|Linux Computers: 20 of 1023|
A famous Lisp Hacker noticed an Undergraduate sitting in front of a Xerox
1108, trying to edit a complex Klone network via a browser. Wanting to
help, the Hacker clicked one of the nodes in the network with the mouse,
and asked "what do you see?" Very earnestly, the Undergraduate replied "I
see a cursor." The Hacker then quickly pressed the boot toggle at the back
of the keyboard, while simultaneously hitting the Undergraduate over the head
with a thick Interlisp Manual. The Undergraduate was then Enlightened.
|Linux Computers: 21 of 1023|
A formal parsing algorithm should not always be used.
-- D. Gries
|Linux Computers: 22 of 1023|
A Fortran compiler is the hobgoblin of little minis.
|Linux Computers: 23 of 1023|
A hacker does for love what others would not do for money.
|Linux Computers: 24 of 1023|
A language that doesn't affect the way you think about programming is
not worth knowing.
|Linux Computers: 25 of 1023|
A language that doesn't have everything is actually easier to program
in than some that do.
-- Dennis M. Ritchie
|Linux Computers: 26 of 1023|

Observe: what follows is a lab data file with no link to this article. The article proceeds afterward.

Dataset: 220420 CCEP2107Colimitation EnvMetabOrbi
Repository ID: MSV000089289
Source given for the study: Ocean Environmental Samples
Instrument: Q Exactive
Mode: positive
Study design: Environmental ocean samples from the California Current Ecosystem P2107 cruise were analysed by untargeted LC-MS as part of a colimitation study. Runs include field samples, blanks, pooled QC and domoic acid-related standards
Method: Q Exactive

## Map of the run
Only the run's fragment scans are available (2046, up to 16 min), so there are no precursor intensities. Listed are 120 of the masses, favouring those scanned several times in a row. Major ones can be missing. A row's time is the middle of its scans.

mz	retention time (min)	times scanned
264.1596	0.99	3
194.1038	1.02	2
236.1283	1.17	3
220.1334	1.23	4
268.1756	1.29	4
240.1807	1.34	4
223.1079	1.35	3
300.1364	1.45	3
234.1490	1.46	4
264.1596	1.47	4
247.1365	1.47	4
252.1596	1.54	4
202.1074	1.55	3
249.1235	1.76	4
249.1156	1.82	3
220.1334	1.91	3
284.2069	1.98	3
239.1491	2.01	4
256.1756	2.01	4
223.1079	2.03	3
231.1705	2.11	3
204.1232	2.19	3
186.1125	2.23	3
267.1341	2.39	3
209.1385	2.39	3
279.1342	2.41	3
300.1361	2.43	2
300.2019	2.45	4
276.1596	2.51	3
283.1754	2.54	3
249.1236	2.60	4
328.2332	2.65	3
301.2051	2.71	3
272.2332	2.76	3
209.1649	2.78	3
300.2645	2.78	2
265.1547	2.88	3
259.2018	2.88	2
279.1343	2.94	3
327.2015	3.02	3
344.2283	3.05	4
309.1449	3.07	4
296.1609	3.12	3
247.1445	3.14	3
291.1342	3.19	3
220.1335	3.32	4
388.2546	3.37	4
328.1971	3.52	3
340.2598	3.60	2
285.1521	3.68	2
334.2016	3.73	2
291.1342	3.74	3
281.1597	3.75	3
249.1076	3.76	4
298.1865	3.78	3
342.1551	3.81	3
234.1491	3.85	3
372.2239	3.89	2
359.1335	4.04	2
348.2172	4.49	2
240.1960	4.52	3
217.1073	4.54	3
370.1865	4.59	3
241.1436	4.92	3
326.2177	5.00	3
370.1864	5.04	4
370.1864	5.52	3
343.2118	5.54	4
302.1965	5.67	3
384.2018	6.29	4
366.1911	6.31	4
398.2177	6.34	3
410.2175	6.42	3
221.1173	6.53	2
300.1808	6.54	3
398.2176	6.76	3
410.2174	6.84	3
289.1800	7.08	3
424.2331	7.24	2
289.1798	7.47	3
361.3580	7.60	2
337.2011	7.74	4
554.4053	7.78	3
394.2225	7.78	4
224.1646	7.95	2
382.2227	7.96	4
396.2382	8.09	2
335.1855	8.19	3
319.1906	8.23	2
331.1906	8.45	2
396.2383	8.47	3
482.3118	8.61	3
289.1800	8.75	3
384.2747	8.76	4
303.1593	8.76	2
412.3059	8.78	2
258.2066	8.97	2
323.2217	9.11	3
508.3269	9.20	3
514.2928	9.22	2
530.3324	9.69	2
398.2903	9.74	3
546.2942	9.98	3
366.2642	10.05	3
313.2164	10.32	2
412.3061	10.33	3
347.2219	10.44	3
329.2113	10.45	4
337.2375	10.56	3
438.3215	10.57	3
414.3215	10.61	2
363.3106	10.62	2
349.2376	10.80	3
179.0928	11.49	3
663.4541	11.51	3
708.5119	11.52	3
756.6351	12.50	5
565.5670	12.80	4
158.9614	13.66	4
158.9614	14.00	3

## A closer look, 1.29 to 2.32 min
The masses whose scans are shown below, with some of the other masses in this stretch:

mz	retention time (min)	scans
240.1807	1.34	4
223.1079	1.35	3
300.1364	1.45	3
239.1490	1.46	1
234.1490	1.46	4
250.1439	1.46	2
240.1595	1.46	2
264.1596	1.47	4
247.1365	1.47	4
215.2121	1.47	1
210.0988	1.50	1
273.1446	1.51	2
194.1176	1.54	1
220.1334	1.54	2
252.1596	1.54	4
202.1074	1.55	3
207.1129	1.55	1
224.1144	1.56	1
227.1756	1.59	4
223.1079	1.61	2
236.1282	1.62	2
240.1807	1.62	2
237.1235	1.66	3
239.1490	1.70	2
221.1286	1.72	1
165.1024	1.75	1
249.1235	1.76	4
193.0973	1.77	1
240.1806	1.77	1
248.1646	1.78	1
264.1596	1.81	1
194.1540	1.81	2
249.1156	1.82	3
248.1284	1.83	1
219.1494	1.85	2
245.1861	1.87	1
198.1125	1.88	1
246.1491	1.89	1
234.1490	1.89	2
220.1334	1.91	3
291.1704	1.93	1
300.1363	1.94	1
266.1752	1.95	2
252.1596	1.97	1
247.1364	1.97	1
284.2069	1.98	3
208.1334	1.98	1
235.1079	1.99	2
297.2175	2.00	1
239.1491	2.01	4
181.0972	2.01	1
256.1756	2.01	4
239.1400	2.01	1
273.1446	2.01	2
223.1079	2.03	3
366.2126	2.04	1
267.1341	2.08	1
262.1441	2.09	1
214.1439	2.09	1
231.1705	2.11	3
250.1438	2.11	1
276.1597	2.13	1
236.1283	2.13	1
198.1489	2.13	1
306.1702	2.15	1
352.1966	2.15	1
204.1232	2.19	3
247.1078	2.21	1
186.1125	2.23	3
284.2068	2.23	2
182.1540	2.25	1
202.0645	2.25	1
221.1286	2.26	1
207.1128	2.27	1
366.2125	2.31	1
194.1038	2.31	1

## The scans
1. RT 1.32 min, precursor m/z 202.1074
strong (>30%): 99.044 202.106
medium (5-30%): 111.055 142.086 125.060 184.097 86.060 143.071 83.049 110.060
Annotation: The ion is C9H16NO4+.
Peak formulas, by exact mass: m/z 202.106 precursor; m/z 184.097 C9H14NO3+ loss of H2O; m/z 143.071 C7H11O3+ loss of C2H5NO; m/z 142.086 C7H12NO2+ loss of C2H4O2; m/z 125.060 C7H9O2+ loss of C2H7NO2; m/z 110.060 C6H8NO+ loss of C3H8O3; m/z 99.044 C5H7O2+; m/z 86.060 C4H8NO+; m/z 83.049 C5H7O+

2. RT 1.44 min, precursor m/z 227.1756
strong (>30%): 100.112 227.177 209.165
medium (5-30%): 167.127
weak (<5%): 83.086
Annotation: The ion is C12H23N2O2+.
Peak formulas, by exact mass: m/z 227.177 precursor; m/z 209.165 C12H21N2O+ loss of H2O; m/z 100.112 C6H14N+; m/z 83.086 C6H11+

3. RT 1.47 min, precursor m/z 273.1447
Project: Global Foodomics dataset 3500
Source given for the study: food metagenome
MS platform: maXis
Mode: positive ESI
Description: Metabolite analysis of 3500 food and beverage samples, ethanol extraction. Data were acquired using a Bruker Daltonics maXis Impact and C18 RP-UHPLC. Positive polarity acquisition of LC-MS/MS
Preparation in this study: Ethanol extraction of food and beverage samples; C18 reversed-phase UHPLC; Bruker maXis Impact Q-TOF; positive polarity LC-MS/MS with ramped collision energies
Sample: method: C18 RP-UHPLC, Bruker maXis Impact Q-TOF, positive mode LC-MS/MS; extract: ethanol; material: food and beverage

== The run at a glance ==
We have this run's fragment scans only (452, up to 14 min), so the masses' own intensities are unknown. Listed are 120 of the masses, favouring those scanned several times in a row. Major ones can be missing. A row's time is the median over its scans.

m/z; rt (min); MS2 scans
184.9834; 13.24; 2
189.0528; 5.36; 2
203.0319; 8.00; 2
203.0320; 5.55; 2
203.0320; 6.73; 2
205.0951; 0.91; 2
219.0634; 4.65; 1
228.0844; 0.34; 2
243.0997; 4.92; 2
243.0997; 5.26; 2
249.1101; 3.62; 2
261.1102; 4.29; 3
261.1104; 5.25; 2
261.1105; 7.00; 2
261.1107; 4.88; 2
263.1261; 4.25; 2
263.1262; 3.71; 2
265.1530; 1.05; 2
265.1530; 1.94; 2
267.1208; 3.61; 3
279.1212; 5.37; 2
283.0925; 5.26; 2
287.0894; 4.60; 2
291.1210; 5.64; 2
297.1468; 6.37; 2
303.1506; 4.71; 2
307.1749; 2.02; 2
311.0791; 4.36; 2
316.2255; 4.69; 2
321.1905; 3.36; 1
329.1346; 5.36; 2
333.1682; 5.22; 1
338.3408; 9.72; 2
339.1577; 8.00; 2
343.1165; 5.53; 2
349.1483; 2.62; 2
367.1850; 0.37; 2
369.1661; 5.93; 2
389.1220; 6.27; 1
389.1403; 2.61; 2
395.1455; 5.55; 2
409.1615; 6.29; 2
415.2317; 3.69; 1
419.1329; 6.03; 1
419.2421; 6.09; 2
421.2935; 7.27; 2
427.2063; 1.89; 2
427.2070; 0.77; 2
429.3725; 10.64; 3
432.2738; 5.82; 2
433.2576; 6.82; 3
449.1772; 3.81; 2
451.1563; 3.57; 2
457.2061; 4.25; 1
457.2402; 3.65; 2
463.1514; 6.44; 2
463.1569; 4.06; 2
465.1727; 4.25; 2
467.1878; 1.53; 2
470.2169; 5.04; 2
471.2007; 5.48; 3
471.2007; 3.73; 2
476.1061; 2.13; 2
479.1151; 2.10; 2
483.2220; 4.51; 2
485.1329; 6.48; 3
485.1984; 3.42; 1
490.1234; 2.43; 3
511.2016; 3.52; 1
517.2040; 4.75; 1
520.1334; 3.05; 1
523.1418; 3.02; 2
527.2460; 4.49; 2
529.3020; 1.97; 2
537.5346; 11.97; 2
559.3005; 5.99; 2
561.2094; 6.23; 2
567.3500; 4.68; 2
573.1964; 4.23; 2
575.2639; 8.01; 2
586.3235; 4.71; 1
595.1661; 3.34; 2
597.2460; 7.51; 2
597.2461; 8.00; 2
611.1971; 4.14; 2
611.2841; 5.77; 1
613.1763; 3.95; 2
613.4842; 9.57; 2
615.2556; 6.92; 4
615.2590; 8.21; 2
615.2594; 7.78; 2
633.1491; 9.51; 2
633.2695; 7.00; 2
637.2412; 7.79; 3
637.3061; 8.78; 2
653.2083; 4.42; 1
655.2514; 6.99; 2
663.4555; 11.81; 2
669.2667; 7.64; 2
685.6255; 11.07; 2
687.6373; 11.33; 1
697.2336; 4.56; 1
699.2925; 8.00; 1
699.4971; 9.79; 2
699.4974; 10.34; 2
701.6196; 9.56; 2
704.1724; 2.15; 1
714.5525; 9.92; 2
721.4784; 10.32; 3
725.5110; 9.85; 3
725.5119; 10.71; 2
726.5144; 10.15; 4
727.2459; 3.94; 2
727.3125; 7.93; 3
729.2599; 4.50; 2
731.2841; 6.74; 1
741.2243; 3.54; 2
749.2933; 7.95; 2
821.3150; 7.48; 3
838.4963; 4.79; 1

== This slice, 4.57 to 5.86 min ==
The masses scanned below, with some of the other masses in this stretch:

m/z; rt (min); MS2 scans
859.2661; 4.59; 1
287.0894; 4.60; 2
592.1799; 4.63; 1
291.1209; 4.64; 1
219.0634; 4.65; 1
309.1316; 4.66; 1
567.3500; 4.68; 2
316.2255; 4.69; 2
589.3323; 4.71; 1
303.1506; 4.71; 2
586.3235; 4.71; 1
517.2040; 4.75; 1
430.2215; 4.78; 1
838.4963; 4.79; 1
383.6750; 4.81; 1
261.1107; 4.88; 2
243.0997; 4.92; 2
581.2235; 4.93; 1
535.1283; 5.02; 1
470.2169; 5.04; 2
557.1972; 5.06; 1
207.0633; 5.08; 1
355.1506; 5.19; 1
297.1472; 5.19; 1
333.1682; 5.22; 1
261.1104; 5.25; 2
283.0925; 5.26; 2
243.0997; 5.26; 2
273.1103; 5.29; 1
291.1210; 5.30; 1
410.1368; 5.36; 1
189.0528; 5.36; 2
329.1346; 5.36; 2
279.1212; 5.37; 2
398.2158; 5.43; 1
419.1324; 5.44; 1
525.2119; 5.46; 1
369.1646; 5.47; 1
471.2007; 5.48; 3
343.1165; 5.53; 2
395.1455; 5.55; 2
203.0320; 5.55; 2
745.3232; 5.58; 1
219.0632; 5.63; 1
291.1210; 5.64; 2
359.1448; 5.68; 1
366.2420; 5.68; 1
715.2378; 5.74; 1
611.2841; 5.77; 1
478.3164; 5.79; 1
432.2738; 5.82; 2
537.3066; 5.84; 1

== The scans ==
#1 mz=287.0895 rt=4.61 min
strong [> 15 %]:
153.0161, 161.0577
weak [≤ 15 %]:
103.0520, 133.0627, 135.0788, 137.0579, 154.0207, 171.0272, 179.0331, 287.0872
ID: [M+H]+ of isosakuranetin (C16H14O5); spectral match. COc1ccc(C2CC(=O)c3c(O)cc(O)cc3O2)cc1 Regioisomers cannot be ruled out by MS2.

A large number of installed systems work by fiat. That is, they work
by being declared to work.
-- Anatol Holt
|Linux Computers: 27 of 1023|
A LISP programmer knows the value of everything, but the cost of nothing.
-- Alan Perlis
|Linux Computers: 28 of 1023|
A list is only as strong as its weakest link.
-- Don Knuth
|Linux Computers: 29 of 1023|
A little retrospection shows that although many fine, useful software systems
have been designed by committees and built as part of multipart projects,
those software systems that have excited passionate fans are those that are
the products of one or a few designing minds, great designers. Consider Unix,
APL, Pascal, Modula, the Smalltalk interface, even Fortran; and contrast them
with Cobol, PL/I, Algol, MVS/370, and MS-DOS.
-- Fred Brooks